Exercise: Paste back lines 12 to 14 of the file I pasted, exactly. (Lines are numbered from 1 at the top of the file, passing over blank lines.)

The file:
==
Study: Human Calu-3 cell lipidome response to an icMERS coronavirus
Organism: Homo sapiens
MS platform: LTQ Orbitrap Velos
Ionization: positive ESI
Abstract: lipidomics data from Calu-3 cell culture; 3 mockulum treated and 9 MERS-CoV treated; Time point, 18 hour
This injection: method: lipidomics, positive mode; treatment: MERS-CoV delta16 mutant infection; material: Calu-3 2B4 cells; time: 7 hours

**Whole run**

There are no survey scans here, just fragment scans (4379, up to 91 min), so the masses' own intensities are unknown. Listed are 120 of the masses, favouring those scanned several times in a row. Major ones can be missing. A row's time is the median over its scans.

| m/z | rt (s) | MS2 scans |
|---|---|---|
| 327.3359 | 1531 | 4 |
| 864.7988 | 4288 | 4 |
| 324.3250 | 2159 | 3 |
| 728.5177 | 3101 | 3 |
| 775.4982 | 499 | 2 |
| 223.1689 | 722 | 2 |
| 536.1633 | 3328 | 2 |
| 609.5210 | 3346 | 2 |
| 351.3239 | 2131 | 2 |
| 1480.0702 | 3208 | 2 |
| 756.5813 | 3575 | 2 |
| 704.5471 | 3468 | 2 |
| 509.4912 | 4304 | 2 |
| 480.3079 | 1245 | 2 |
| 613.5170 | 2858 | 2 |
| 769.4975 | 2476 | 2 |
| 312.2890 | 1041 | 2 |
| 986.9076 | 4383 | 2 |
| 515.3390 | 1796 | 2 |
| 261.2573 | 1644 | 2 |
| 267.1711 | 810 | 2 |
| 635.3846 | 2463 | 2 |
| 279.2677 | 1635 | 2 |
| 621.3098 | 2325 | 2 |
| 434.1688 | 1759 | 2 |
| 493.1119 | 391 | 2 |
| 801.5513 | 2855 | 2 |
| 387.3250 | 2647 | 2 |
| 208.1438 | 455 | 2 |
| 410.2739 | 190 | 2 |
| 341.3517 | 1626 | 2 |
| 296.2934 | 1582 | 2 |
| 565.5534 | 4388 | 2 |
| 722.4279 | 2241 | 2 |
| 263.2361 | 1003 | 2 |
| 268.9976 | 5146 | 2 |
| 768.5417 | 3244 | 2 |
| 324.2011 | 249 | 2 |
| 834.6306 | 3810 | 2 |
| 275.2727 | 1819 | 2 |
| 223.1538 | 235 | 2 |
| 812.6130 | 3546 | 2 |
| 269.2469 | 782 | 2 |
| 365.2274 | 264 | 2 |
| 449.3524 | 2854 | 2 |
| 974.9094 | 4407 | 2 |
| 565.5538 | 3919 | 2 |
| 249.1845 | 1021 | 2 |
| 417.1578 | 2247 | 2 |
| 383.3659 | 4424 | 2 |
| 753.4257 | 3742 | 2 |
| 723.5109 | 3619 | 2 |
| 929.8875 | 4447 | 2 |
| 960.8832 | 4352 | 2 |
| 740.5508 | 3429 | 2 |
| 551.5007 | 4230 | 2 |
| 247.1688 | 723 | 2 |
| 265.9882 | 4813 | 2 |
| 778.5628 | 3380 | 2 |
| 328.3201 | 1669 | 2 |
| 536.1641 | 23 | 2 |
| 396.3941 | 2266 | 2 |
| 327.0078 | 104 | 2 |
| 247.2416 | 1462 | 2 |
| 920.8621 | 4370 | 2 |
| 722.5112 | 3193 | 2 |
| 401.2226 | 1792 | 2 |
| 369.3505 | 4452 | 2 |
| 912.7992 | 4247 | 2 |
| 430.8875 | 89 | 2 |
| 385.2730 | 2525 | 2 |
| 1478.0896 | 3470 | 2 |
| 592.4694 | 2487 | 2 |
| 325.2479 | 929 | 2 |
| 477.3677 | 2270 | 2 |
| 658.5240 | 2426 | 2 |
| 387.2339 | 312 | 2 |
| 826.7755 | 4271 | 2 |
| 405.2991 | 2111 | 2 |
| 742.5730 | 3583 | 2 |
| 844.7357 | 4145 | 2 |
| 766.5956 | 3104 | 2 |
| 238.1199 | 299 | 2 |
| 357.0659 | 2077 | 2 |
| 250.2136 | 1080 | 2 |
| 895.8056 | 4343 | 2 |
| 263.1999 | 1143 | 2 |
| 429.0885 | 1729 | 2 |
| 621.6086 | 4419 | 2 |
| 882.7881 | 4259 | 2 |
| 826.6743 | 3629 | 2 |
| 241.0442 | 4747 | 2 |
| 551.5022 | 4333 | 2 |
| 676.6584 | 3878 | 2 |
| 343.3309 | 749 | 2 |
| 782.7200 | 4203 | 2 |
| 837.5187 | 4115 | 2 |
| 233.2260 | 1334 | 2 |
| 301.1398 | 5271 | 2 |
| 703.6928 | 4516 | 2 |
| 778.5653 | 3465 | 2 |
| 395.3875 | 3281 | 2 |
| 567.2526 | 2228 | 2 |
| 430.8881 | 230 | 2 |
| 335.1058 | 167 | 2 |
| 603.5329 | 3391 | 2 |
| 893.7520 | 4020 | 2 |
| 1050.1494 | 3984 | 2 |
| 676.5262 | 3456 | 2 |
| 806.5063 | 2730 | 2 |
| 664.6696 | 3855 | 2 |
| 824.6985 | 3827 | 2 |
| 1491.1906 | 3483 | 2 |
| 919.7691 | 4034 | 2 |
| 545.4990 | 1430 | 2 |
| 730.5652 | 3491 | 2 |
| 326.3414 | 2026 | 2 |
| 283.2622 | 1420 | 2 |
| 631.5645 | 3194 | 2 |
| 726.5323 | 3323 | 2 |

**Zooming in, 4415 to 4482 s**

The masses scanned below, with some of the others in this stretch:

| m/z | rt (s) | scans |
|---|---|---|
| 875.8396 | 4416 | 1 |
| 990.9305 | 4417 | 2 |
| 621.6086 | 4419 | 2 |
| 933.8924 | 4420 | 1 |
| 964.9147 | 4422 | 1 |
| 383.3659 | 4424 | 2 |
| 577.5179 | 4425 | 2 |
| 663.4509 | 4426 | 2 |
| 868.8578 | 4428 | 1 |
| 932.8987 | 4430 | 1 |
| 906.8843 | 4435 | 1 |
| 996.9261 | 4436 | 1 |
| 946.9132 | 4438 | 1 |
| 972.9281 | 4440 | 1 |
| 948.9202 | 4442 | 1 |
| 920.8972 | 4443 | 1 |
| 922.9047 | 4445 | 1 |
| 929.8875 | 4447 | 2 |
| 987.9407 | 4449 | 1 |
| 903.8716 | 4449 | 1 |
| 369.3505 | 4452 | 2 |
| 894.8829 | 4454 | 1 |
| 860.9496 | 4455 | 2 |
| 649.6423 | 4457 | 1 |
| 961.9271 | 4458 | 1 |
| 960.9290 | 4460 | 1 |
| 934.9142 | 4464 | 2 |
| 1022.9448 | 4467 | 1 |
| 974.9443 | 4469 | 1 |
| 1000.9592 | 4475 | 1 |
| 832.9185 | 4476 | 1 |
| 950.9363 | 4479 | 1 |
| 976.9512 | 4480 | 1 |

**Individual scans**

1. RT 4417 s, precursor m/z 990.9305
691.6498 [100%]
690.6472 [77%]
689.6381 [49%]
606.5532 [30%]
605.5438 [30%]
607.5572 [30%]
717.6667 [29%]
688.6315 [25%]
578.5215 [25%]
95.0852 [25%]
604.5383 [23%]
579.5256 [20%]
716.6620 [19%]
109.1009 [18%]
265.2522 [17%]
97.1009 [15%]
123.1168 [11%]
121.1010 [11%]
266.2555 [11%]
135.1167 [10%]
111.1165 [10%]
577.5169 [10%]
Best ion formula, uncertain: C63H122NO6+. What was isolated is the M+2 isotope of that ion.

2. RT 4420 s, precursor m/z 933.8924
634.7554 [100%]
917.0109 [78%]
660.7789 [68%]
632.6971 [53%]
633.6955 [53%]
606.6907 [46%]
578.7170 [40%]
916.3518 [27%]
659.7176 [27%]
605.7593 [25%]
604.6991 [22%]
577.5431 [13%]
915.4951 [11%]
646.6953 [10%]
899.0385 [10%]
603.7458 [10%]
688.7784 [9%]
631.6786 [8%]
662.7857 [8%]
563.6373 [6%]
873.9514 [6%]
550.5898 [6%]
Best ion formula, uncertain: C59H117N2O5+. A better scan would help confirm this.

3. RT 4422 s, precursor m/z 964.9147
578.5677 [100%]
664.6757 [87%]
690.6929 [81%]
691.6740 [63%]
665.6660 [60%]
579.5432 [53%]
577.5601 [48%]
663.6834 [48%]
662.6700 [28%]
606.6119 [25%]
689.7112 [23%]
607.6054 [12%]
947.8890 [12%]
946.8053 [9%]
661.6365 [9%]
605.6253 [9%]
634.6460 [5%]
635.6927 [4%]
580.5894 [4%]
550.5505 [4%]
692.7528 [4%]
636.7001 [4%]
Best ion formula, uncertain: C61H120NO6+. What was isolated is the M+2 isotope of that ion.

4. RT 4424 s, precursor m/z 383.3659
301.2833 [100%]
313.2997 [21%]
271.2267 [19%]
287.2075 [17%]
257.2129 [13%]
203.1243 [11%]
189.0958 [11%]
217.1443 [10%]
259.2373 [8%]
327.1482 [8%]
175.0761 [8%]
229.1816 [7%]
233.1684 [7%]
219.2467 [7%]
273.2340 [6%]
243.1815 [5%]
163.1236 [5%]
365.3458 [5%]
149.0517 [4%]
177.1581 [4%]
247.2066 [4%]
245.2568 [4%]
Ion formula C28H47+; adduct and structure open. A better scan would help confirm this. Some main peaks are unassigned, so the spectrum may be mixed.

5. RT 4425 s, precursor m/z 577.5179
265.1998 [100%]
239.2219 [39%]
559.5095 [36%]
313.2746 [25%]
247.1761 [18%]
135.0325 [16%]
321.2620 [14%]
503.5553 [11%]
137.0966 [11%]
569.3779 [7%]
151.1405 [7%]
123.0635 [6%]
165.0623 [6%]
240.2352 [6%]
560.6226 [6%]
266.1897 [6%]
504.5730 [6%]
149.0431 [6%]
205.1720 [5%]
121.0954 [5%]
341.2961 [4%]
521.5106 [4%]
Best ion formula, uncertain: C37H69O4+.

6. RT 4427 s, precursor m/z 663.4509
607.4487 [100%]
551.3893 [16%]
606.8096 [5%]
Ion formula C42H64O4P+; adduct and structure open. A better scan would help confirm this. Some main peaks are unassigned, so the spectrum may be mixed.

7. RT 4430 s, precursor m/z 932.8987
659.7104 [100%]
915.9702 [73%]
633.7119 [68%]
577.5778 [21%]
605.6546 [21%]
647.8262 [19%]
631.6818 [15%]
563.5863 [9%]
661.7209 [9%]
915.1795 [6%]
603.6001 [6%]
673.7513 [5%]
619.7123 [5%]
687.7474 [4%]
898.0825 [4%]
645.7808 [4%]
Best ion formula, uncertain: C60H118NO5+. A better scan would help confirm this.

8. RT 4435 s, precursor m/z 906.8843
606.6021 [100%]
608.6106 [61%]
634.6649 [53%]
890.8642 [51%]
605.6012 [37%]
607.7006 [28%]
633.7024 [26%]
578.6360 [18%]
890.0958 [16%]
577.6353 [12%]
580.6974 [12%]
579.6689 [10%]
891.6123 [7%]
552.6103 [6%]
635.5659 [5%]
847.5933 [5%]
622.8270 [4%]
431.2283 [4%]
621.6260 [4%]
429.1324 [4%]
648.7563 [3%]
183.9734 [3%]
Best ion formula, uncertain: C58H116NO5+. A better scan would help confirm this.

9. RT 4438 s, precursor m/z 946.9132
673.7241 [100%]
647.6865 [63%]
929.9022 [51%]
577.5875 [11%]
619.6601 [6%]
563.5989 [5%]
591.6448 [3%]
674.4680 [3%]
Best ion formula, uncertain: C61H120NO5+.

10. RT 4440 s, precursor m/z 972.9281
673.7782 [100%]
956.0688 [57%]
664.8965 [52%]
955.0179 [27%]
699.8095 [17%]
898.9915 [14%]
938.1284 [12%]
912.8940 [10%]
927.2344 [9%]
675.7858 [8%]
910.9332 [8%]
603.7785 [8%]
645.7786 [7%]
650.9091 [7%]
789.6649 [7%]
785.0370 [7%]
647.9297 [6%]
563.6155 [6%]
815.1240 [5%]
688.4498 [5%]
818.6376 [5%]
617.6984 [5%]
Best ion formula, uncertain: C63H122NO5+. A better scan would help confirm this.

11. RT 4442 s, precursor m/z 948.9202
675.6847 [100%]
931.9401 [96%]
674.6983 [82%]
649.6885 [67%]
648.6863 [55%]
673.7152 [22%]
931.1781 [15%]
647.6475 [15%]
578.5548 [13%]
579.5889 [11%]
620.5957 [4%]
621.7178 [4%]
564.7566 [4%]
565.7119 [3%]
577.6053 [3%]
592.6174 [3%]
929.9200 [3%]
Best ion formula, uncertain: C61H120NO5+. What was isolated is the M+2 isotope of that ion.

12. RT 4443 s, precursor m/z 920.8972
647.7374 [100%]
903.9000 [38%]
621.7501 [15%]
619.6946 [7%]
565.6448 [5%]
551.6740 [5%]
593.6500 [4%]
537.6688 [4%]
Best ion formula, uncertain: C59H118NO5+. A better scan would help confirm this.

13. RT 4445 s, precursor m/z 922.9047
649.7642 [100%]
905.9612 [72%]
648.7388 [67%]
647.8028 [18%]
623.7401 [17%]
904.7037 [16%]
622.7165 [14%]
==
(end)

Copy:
| 864.7988 | 4288 | 4 |
| 324.3250 | 2159 | 3 |
| 728.5177 | 3101 | 3 |